The Happy Lawyer: Making a Good Life in the Law

Hardcover | August 5, 2010

byNancy Levit, Douglas O. Linder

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You get good grades in college, pay a small fortune to put yourself through law school, study hard to pass the bar exam, and finally land a high-paying job in a prestigious firm. You're happy, right? Not really. Oh, it beats laying asphalt, but after all your hard work, you expected more fromyour job. What gives?The Happy Lawyer examines the causes of dissatisfaction among lawyers, and then charts possible paths to happier and more fulfilling careers in law. Eschewing a one-size-fits-all approach, it shows how maximizing our chances for achieving happiness depends on understanding our own personality types,values, strengths, and interests.Covering everything from brain chemistry and the science of happiness to the workings of the modern law firm, Nancy Levit and Doug Linder provide invaluable insights for both aspiring and working lawyers. For law students, they offer surprising suggestions for selecting a law school that maximizesyour long-term happiness prospects. For those about to embark on a legal career, they tell you what happiness research says about which potential jobs hold the most promise. For working lawyers, they offer a handy toolbox--a set of easily understandable steps--that can boost career happiness.Finally, for firm managers, they offer a range of approaches for remaking a firm into a more satisfying workplace.Read this book and you will know whether you are more likely to be a happy lawyer at age 30 or age 60, why you can tell a lot about a firm from looking at its walls and windows, whether a 10 percent raise or a new office with a view does more for your happiness, and whether the happiness prospectsare better in large or small firms. No book can guarantee a happier career, but for lawyers of all ages and stripes, The Happy Lawyer may give you your best shot.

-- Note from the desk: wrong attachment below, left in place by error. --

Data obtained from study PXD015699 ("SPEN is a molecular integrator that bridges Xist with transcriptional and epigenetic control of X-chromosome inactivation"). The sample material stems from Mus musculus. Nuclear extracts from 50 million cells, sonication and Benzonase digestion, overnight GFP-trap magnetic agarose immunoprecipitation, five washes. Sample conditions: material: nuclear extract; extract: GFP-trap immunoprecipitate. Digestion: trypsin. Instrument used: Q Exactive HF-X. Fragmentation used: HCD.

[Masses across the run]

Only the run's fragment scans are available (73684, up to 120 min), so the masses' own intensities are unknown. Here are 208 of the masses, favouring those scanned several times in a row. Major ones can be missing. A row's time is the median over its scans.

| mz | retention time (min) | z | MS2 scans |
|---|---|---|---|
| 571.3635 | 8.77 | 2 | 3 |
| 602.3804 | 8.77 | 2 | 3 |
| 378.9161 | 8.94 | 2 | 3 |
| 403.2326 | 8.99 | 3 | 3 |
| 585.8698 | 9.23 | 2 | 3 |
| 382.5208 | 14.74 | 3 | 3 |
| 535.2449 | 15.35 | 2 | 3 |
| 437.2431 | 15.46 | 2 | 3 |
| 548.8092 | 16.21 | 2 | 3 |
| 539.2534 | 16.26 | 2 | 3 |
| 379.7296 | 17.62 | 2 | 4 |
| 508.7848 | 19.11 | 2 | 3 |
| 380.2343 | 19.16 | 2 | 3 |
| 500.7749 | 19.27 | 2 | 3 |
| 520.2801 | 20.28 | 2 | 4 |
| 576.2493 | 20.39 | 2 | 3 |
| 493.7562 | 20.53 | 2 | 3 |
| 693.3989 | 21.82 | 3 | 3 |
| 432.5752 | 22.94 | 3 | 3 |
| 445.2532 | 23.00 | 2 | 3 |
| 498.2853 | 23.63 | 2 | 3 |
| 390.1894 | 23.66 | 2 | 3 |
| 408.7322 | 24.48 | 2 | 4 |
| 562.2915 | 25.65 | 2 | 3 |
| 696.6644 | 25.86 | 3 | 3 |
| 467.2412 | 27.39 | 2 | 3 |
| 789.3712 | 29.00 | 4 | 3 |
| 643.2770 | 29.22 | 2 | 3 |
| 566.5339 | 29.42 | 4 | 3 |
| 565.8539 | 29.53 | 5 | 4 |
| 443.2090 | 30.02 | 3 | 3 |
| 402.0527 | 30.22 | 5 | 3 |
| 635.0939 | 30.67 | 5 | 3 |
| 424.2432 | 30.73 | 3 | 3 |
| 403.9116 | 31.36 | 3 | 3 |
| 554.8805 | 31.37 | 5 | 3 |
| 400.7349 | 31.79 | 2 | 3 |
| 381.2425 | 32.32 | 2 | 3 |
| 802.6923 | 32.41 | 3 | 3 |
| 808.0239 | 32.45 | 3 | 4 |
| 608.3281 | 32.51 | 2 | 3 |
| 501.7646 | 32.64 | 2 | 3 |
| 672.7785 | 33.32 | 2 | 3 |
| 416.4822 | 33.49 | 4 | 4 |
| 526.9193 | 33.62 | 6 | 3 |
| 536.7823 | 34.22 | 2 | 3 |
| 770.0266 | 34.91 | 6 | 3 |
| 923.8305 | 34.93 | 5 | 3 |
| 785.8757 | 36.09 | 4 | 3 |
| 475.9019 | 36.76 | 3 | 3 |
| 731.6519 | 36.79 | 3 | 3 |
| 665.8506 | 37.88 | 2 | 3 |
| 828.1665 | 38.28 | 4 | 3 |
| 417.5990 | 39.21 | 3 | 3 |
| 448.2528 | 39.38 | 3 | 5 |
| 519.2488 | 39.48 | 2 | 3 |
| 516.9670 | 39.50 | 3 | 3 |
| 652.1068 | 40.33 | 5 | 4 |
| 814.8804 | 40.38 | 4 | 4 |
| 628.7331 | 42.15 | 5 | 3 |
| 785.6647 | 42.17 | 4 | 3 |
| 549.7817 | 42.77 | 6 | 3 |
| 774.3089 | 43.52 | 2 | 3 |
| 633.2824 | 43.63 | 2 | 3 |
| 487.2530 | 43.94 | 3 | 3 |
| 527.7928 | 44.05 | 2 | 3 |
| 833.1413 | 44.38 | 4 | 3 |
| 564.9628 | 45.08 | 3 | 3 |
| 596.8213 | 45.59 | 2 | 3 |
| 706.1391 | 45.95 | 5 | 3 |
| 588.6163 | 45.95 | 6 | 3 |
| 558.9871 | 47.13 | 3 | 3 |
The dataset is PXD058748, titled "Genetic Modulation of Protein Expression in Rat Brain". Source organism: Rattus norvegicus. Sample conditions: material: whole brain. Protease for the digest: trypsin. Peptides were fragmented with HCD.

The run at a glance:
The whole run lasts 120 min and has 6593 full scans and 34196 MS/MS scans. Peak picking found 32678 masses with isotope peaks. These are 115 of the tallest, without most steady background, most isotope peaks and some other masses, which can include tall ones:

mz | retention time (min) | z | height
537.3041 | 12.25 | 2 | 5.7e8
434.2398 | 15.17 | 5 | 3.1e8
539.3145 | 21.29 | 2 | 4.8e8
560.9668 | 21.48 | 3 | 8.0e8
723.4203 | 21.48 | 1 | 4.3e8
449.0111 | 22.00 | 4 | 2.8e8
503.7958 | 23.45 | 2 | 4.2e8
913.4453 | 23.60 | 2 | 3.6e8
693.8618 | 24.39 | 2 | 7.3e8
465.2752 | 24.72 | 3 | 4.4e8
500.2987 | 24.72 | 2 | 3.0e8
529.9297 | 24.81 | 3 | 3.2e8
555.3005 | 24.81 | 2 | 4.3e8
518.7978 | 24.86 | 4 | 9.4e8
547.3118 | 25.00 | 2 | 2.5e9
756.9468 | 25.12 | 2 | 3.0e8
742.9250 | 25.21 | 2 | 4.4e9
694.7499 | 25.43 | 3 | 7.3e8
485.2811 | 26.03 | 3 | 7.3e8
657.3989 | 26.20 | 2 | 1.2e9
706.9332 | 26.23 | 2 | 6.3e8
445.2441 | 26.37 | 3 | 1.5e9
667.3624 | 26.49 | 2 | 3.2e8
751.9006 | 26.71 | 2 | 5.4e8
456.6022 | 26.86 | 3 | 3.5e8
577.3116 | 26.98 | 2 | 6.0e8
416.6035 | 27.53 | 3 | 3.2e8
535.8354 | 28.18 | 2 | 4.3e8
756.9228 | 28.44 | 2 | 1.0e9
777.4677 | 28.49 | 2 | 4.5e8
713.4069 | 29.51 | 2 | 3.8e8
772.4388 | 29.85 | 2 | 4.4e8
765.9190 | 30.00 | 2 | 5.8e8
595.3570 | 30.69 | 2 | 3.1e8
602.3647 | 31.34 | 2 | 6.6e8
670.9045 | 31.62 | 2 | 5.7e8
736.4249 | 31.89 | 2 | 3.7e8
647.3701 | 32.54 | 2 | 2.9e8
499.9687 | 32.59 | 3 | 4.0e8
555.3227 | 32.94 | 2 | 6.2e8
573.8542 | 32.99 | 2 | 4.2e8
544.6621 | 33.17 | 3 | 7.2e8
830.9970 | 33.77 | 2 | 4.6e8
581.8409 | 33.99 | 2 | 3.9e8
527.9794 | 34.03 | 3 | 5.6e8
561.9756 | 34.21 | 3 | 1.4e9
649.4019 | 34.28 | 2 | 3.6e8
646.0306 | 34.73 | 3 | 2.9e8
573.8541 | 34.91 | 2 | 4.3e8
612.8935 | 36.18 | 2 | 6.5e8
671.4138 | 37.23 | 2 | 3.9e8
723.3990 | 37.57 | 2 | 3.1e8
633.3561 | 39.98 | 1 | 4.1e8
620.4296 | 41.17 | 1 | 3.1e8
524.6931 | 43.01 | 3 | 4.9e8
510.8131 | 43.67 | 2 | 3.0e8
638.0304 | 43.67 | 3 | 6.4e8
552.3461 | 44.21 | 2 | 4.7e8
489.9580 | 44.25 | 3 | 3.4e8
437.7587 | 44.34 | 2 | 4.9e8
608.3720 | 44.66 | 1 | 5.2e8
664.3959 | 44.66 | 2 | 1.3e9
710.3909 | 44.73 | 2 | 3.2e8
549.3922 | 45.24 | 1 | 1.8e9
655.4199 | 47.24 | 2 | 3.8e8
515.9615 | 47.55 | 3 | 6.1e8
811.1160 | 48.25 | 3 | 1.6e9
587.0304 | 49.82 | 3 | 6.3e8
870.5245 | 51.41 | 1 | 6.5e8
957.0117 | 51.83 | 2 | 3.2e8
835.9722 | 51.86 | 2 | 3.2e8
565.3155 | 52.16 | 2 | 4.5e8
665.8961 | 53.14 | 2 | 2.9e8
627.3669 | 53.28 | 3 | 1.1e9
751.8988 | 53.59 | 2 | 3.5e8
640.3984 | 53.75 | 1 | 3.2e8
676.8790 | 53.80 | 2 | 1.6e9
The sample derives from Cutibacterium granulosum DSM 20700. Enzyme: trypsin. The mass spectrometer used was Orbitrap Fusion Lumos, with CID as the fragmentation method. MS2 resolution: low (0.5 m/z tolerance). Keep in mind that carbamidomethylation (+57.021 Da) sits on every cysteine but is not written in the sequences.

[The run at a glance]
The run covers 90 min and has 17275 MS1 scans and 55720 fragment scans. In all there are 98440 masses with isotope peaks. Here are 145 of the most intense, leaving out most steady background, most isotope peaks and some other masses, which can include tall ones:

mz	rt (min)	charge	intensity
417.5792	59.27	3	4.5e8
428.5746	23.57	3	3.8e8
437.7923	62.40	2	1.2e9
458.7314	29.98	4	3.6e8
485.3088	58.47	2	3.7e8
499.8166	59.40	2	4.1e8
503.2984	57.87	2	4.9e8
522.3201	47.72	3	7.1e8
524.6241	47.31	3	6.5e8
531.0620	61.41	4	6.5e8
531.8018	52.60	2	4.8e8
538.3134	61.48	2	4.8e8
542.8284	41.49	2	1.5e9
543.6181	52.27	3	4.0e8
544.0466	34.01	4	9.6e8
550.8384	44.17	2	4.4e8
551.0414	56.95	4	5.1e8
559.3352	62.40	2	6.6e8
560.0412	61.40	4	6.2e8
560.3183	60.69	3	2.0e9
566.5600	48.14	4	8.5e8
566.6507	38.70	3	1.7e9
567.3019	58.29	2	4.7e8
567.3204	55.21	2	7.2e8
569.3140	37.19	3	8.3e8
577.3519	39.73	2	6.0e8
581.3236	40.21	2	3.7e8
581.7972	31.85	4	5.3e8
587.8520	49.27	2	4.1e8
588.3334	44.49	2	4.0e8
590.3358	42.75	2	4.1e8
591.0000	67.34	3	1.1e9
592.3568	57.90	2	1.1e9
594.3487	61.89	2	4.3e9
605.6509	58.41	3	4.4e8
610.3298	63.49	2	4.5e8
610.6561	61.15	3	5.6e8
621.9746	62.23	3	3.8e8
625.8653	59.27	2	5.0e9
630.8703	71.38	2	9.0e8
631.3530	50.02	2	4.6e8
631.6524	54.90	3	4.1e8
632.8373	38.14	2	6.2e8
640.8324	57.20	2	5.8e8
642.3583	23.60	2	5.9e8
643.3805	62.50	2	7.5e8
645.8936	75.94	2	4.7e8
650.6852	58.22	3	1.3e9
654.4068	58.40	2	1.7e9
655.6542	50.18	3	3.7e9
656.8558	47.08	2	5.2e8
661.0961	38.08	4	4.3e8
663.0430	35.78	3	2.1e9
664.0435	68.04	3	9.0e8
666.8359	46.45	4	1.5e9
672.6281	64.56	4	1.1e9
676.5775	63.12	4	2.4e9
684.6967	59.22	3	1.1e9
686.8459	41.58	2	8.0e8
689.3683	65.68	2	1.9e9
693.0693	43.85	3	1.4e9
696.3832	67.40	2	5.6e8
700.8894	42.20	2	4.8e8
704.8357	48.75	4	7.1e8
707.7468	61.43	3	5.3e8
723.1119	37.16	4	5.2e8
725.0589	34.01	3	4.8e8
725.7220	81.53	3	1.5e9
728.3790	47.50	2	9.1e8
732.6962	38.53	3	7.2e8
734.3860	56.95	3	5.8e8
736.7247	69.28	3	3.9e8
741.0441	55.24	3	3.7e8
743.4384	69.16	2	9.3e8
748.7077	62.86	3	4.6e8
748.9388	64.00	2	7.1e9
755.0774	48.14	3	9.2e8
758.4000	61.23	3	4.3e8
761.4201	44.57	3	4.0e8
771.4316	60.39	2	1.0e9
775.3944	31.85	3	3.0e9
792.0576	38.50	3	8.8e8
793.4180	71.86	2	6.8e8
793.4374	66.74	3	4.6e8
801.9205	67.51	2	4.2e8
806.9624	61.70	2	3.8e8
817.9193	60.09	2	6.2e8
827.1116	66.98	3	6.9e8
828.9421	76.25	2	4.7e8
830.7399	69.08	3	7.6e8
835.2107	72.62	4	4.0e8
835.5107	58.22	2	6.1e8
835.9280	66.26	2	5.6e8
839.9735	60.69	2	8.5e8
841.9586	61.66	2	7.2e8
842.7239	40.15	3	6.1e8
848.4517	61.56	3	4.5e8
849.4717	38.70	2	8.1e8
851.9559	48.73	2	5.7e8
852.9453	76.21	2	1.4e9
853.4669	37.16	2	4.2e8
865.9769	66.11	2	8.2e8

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From the Publisher

You get good grades in college, pay a small fortune to put yourself through law school, study hard to pass the bar exam, and finally land a high-paying job in a prestigious firm. You're happy, right? Not really. Oh, it beats laying asphalt, but after all your hard work, you expected more fromyour job. What gives?The Happy Lawyer examin...

Nancy Levit, the Curators' and Edward D. Ellison Professor of Law at the University of Missouri, Kansas City, is the author of The Gender Line: Men, Women, and the Law. Douglas O. Linder is the Elmer N. Powell Peer Professor of Law at the University of Missouri, Kansas City.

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Format:HardcoverDimensions:304 pages, 5.79 × 8.31 × 1.18 inPublished:August 5, 2010Publisher:Oxford University PressLanguage:English

The following ISBNs are associated with this title:

ISBN - 10:0195392329

ISBN - 13:9780195392326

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Table of Contents

1. Foreword2. How Happy Are You?I Can't Get No . . . . SatisfactionIt's a Wonderful Life (or a Pretty Good One)Law Is a Noble ProfessionReconciling the Studies: Survey Says . . . .Who's Happy and Who's NotDo Lawyers Become Unhappy People or Do Unhappy People Become Lawyers?Pro Bono BonusWhat Accounts for Attorney Unhappiness?High Billable Hours and Low Quality of LifeLaw Is Becoming More of a Business, Less of a ProfessionPit Bulls and the "Promotion to Partner Tournament"Keeping up With the Jones DaysSize MattersWhy People Hate Lawyers3. The Science of Happiness4. The Happiness ToolboxIntroductionMattering Matters: The Joy of Feeling in ControlThe Rat RaceThe Facets of ControlGetting ControlIt Could Be Worse: The Joy of Downward ComparisonReaping the Rewards of Relationships: It's the People, StupidCan Lawyers Connect?Everybody Needs Somebody SometimeFinding the FlowLearning from the Happiness (or Unhappiness) of OthersKnowing Yourself Can Make You Happier: Identifying Your Pleasures and Your StrengthsIdentifying PleasuresIdentifying StrengthsNot All Happiness Is Created EqualFinding a Job that Aligns With Your Values: Following Your Heart5. Building a Happy Law FirmThe Push to Transform the Practice of LawObstaclesWhy Law Firms Should ChangeHow Law Firms Can Change6. The Role of Law Schools7. Stories of Unhappy Lawyers(or Perhaps You Shouldn't Be a Lawyer)8. Stories of Happy Lawyers(or Why You Should Stay/Become a Lawyer)9. How Important is Happiness Anyway?